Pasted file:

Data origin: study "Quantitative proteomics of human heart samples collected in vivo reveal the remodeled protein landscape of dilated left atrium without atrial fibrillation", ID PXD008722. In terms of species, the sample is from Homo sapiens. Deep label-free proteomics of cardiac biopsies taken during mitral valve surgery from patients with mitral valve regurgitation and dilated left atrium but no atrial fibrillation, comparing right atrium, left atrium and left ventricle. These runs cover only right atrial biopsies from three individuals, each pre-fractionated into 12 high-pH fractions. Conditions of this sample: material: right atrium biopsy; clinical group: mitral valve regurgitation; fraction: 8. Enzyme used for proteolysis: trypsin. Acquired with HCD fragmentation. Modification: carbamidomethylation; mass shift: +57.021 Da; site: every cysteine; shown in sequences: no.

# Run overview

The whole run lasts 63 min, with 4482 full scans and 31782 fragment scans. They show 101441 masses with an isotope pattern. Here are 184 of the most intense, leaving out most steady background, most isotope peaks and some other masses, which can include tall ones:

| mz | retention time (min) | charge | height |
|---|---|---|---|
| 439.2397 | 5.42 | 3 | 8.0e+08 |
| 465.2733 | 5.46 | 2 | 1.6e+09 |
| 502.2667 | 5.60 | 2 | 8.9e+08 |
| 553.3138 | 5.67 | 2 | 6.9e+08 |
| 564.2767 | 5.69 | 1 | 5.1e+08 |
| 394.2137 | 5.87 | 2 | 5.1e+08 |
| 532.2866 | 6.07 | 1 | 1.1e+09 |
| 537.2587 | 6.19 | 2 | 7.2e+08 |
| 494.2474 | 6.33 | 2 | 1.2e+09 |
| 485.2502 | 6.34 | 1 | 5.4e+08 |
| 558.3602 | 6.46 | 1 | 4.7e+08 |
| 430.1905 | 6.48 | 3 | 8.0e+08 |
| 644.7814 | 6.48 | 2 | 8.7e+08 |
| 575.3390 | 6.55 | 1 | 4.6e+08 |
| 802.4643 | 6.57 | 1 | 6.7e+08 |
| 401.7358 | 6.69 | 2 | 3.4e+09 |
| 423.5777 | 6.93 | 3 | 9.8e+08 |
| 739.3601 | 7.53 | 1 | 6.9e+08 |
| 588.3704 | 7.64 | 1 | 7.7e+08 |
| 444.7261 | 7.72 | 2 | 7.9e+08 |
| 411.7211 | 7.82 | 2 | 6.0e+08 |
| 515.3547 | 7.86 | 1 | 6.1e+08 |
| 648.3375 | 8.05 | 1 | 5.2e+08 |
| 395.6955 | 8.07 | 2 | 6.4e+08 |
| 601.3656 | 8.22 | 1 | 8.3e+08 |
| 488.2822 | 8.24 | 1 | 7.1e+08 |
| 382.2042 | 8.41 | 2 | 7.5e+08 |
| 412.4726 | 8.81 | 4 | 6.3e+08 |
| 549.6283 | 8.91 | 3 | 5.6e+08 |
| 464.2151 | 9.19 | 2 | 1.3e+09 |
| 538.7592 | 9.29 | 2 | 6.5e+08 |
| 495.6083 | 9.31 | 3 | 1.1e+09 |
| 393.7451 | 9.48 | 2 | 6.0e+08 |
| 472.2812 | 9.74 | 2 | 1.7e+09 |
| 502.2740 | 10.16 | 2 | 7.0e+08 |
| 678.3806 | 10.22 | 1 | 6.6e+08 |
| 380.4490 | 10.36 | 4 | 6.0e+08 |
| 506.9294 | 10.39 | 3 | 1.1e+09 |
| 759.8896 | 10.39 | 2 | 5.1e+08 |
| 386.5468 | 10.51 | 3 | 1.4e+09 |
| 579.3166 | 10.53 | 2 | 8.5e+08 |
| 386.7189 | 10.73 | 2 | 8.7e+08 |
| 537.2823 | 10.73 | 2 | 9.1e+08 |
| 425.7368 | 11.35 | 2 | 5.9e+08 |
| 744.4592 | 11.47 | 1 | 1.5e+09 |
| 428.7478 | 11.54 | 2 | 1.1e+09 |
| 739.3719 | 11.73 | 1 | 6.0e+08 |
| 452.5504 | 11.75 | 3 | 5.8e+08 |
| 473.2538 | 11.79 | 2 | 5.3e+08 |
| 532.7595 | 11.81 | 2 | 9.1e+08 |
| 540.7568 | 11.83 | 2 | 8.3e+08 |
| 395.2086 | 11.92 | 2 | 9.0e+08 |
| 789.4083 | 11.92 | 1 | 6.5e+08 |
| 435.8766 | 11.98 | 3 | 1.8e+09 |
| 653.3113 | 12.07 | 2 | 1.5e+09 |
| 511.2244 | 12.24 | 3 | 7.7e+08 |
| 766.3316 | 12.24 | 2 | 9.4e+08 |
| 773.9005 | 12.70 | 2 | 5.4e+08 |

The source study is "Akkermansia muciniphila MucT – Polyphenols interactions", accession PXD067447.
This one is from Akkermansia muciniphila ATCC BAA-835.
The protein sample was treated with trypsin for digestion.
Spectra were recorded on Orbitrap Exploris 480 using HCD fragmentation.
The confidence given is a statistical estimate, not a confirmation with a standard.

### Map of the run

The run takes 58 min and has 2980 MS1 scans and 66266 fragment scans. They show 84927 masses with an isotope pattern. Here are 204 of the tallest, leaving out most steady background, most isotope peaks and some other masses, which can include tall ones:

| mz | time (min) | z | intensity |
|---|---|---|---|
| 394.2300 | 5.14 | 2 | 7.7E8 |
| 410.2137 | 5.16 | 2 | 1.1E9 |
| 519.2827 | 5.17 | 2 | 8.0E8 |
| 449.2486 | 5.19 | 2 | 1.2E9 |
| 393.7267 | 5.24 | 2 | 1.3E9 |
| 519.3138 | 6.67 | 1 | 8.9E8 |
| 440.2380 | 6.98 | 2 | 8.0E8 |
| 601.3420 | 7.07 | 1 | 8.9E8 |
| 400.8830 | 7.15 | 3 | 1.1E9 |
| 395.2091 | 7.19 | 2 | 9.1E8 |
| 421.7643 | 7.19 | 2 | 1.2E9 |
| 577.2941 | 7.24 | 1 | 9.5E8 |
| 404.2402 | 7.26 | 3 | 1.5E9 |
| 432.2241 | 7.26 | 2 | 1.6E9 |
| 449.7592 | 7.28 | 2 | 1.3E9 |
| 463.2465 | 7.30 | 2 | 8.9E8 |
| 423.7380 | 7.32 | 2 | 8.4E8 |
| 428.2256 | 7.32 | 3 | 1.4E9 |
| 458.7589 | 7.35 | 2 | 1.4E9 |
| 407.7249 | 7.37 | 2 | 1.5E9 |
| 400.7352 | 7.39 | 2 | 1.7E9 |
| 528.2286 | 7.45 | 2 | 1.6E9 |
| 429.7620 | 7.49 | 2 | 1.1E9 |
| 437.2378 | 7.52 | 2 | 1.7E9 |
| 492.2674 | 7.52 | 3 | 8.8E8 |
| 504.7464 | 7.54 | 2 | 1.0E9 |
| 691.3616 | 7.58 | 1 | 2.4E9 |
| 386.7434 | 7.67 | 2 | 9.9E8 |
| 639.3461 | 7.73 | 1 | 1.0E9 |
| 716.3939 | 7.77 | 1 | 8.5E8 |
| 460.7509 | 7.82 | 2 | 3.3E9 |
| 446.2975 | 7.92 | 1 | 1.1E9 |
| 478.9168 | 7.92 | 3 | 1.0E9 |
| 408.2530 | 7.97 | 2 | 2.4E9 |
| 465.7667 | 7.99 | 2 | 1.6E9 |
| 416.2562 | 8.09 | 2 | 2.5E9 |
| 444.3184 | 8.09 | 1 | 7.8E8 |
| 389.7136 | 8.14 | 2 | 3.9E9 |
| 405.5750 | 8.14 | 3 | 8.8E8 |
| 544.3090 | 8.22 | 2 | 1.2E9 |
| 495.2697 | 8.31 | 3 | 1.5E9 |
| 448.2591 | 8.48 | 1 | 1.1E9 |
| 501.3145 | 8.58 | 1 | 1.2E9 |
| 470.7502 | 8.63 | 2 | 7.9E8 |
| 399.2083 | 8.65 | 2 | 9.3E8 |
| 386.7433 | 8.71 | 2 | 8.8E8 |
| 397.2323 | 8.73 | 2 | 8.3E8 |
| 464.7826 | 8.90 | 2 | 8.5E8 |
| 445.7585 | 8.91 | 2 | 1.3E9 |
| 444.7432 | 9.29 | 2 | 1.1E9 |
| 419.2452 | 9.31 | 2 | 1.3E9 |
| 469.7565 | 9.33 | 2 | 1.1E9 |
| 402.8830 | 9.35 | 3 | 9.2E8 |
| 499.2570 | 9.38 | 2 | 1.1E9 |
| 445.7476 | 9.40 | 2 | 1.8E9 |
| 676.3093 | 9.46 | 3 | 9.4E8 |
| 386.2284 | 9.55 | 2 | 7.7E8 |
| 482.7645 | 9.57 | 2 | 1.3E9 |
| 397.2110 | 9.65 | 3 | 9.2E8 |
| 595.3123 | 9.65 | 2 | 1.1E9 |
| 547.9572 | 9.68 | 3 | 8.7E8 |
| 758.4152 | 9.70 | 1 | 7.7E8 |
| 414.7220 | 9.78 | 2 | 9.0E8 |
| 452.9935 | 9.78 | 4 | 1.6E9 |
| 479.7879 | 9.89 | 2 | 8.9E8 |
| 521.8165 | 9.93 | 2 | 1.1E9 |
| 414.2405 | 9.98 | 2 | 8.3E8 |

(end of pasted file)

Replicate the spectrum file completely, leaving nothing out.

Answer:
Data origin: study "Quantitative proteomics of human heart samples collected in vivo reveal the remodeled protein landscape of dilated left atrium without atrial fibrillation", ID PXD008722. In terms of species, the sample is from Homo sapiens. Deep label-free proteomics of cardiac biopsies taken during mitral valve surgery from patients with mitral valve regurgitation and dilated left atrium but no atrial fibrillation, comparing right atrium, left atrium and left ventricle. These runs cover only right atrial biopsies from three individuals, each pre-fractionated into 12 high-pH fractions. Conditions of this sample: material: right atrium biopsy; clinical group: mitral valve regurgitation; fraction: 8. Enzyme used for proteolysis: trypsin. Acquired with HCD fragmentation. Modification: carbamidomethylation; mass shift: +57.021 Da; site: every cysteine; shown in sequences: no.

# Run overview

The whole run lasts 63 min, with 4482 full scans and 31782 fragment scans. They show 101441 masses with an isotope pattern. Here are 184 of the most intense, leaving out most steady background, most isotope peaks and some other masses, which can include tall ones:

| mz | retention time (min) | charge | height |
|---|---|---|---|
| 439.2397 | 5.42 | 3 | 8.0e+08 |
| 465.2733 | 5.46 | 2 | 1.6e+09 |
| 502.2667 | 5.60 | 2 | 8.9e+08 |
| 553.3138 | 5.67 | 2 | 6.9e+08 |
| 564.2767 | 5.69 | 1 | 5.1e+08 |
| 394.2137 | 5.87 | 2 | 5.1e+08 |
| 532.2866 | 6.07 | 1 | 1.1e+09 |
| 537.2587 | 6.19 | 2 | 7.2e+08 |
| 494.2474 | 6.33 | 2 | 1.2e+09 |
| 485.2502 | 6.34 | 1 | 5.4e+08 |
| 558.3602 | 6.46 | 1 | 4.7e+08 |
| 430.1905 | 6.48 | 3 | 8.0e+08 |
| 644.7814 | 6.48 | 2 | 8.7e+08 |
| 575.3390 | 6.55 | 1 | 4.6e+08 |
| 802.4643 | 6.57 | 1 | 6.7e+08 |
| 401.7358 | 6.69 | 2 | 3.4e+09 |
| 423.5777 | 6.93 | 3 | 9.8e+08 |
| 739.3601 | 7.53 | 1 | 6.9e+08 |
| 588.3704 | 7.64 | 1 | 7.7e+08 |
| 444.7261 | 7.72 | 2 | 7.9e+08 |
| 411.7211 | 7.82 | 2 | 6.0e+08 |
| 515.3547 | 7.86 | 1 | 6.1e+08 |
| 648.3375 | 8.05 | 1 | 5.2e+08 |
| 395.6955 | 8.07 | 2 | 6.4e+08 |
| 601.3656 | 8.22 | 1 | 8.3e+08 |
| 488.2822 | 8.24 | 1 | 7.1e+08 |
| 382.2042 | 8.41 | 2 | 7.5e+08 |
| 412.4726 | 8.81 | 4 | 6.3e+08 |
| 549.6283 | 8.91 | 3 | 5.6e+08 |
| 464.2151 | 9.19 | 2 | 1.3e+09 |
| 538.7592 | 9.29 | 2 | 6.5e+08 |
| 495.6083 | 9.31 | 3 | 1.1e+09 |
| 393.7451 | 9.48 | 2 | 6.0e+08 |
| 472.2812 | 9.74 | 2 | 1.7e+09 |
| 502.2740 | 10.16 | 2 | 7.0e+08 |
| 678.3806 | 10.22 | 1 | 6.6e+08 |
| 380.4490 | 10.36 | 4 | 6.0e+08 |
| 506.9294 | 10.39 | 3 | 1.1e+09 |
| 759.8896 | 10.39 | 2 | 5.1e+08 |
| 386.5468 | 10.51 | 3 | 1.4e+09 |
| 579.3166 | 10.53 | 2 | 8.5e+08 |
| 386.7189 | 10.73 | 2 | 8.7e+08 |
| 537.2823 | 10.73 | 2 | 9.1e+08 |
| 425.7368 | 11.35 | 2 | 5.9e+08 |
| 744.4592 | 11.47 | 1 | 1.5e+09 |
| 428.7478 | 11.54 | 2 | 1.1e+09 |
| 739.3719 | 11.73 | 1 | 6.0e+08 |
| 452.5504 | 11.75 | 3 | 5.8e+08 |
| 473.2538 | 11.79 | 2 | 5.3e+08 |
| 532.7595 | 11.81 | 2 | 9.1e+08 |
| 540.7568 | 11.83 | 2 | 8.3e+08 |
| 395.2086 | 11.92 | 2 | 9.0e+08 |
| 789.4083 | 11.92 | 1 | 6.5e+08 |
| 435.8766 | 11.98 | 3 | 1.8e+09 |
| 653.3113 | 12.07 | 2 | 1.5e+09 |
| 511.2244 | 12.24 | 3 | 7.7e+08 |
| 766.3316 | 12.24 | 2 | 9.4e+08 |
| 773.9005 | 12.70 | 2 | 5.4e+08 |

The source study is "Akkermansia muciniphila MucT – Polyphenols interactions", accession PXD067447.
This one is from Akkermansia muciniphila ATCC BAA-835.
The protein sample was treated with trypsin for digestion.
Spectra were recorded on Orbitrap Exploris 480 using HCD fragmentation.
The confidence given is a statistical estimate, not a confirmation with a standard.

### Map of the run

The run takes 58 min and has 2980 MS1 scans and 66266 fragment scans. They show 84927 masses with an isotope pattern. Here are 204 of the tallest, leaving out most steady background, most isotope peaks and some other masses, which can include tall ones:

| mz | time (min) | z | intensity |
|---|---|---|---|
| 394.2300 | 5.14 | 2 | 7.7E8 |
| 410.2137 | 5.16 | 2 | 1.1E9 |
| 519.2827 | 5.17 | 2 | 8.0E8 |
| 449.2486 | 5.19 | 2 | 1.2E9 |
| 393.7267 | 5.24 | 2 | 1.3E9 |
| 519.3138 | 6.67 | 1 | 8.9E8 |
| 440.2380 | 6.98 | 2 | 8.0E8 |
| 601.3420 | 7.07 | 1 | 8.9E8 |
| 400.8830 | 7.15 | 3 | 1.1E9 |
| 395.2091 | 7.19 | 2 | 9.1E8 |
| 421.7643 | 7.19 | 2 | 1.2E9 |
| 577.2941 | 7.24 | 1 | 9.5E8 |
| 404.2402 | 7.26 | 3 | 1.5E9 |
| 432.2241 | 7.26 | 2 | 1.6E9 |
| 449.7592 | 7.28 | 2 | 1.3E9 |
| 463.2465 | 7.30 | 2 | 8.9E8 |
| 423.7380 | 7.32 | 2 | 8.4E8 |
| 428.2256 | 7.32 | 3 | 1.4E9 |
| 458.7589 | 7.35 | 2 | 1.4E9 |
| 407.7249 | 7.37 | 2 | 1.5E9 |
| 400.7352 | 7.39 | 2 | 1.7E9 |
| 528.2286 | 7.45 | 2 | 1.6E9 |
| 429.7620 | 7.49 | 2 | 1.1E9 |
| 437.2378 | 7.52 | 2 | 1.7E9 |
| 492.2674 | 7.52 | 3 | 8.8E8 |
| 504.7464 | 7.54 | 2 | 1.0E9 |
| 691.3616 | 7.58 | 1 | 2.4E9 |
| 386.7434 | 7.67 | 2 | 9.9E8 |
| 639.3461 | 7.73 | 1 | 1.0E9 |
| 716.3939 | 7.77 | 1 | 8.5E8 |
| 460.7509 | 7.82 | 2 | 3.3E9 |
| 446.2975 | 7.92 | 1 | 1.1E9 |
| 478.9168 | 7.92 | 3 | 1.0E9 |
| 408.2530 | 7.97 | 2 | 2.4E9 |
| 465.7667 | 7.99 | 2 | 1.6E9 |
| 416.2562 | 8.09 | 2 | 2.5E9 |
| 444.3184 | 8.09 | 1 | 7.8E8 |
| 389.7136 | 8.14 | 2 | 3.9E9 |
| 405.5750 | 8.14 | 3 | 8.8E8 |
| 544.3090 | 8.22 | 2 | 1.2E9 |
| 495.2697 | 8.31 | 3 | 1.5E9 |
| 448.2591 | 8.48 | 1 | 1.1E9 |
| 501.3145 | 8.58 | 1 | 1.2E9 |
| 470.7502 | 8.63 | 2 | 7.9E8 |
| 399.2083 | 8.65 | 2 | 9.3E8 |
| 386.7433 | 8.71 | 2 | 8.8E8 |
| 397.2323 | 8.73 | 2 | 8.3E8 |
| 464.7826 | 8.90 | 2 | 8.5E8 |
| 445.7585 | 8.91 | 2 | 1.3E9 |
| 444.7432 | 9.29 | 2 | 1.1E9 |
| 419.2452 | 9.31 | 2 | 1.3E9 |
| 469.7565 | 9.33 | 2 | 1.1E9 |
| 402.8830 | 9.35 | 3 | 9.2E8 |
| 499.2570 | 9.38 | 2 | 1.1E9 |
| 445.7476 | 9.40 | 2 | 1.8E9 |
| 676.3093 | 9.46 | 3 | 9.4E8 |
| 386.2284 | 9.55 | 2 | 7.7E8 |
| 482.7645 | 9.57 | 2 | 1.3E9 |
| 397.2110 | 9.65 | 3 | 9.2E8 |
| 595.3123 | 9.65 | 2 | 1.1E9 |
| 547.9572 | 9.68 | 3 | 8.7E8 |
| 758.4152 | 9.70 | 1 | 7.7E8 |
| 414.7220 | 9.78 | 2 | 9.0E8 |
| 452.9935 | 9.78 | 4 | 1.6E9 |
| 479.7879 | 9.89 | 2 | 8.9E8 |
| 521.8165 | 9.93 | 2 | 1.1E9 |
| 414.2405 | 9.98 | 2 | 8.3E8 |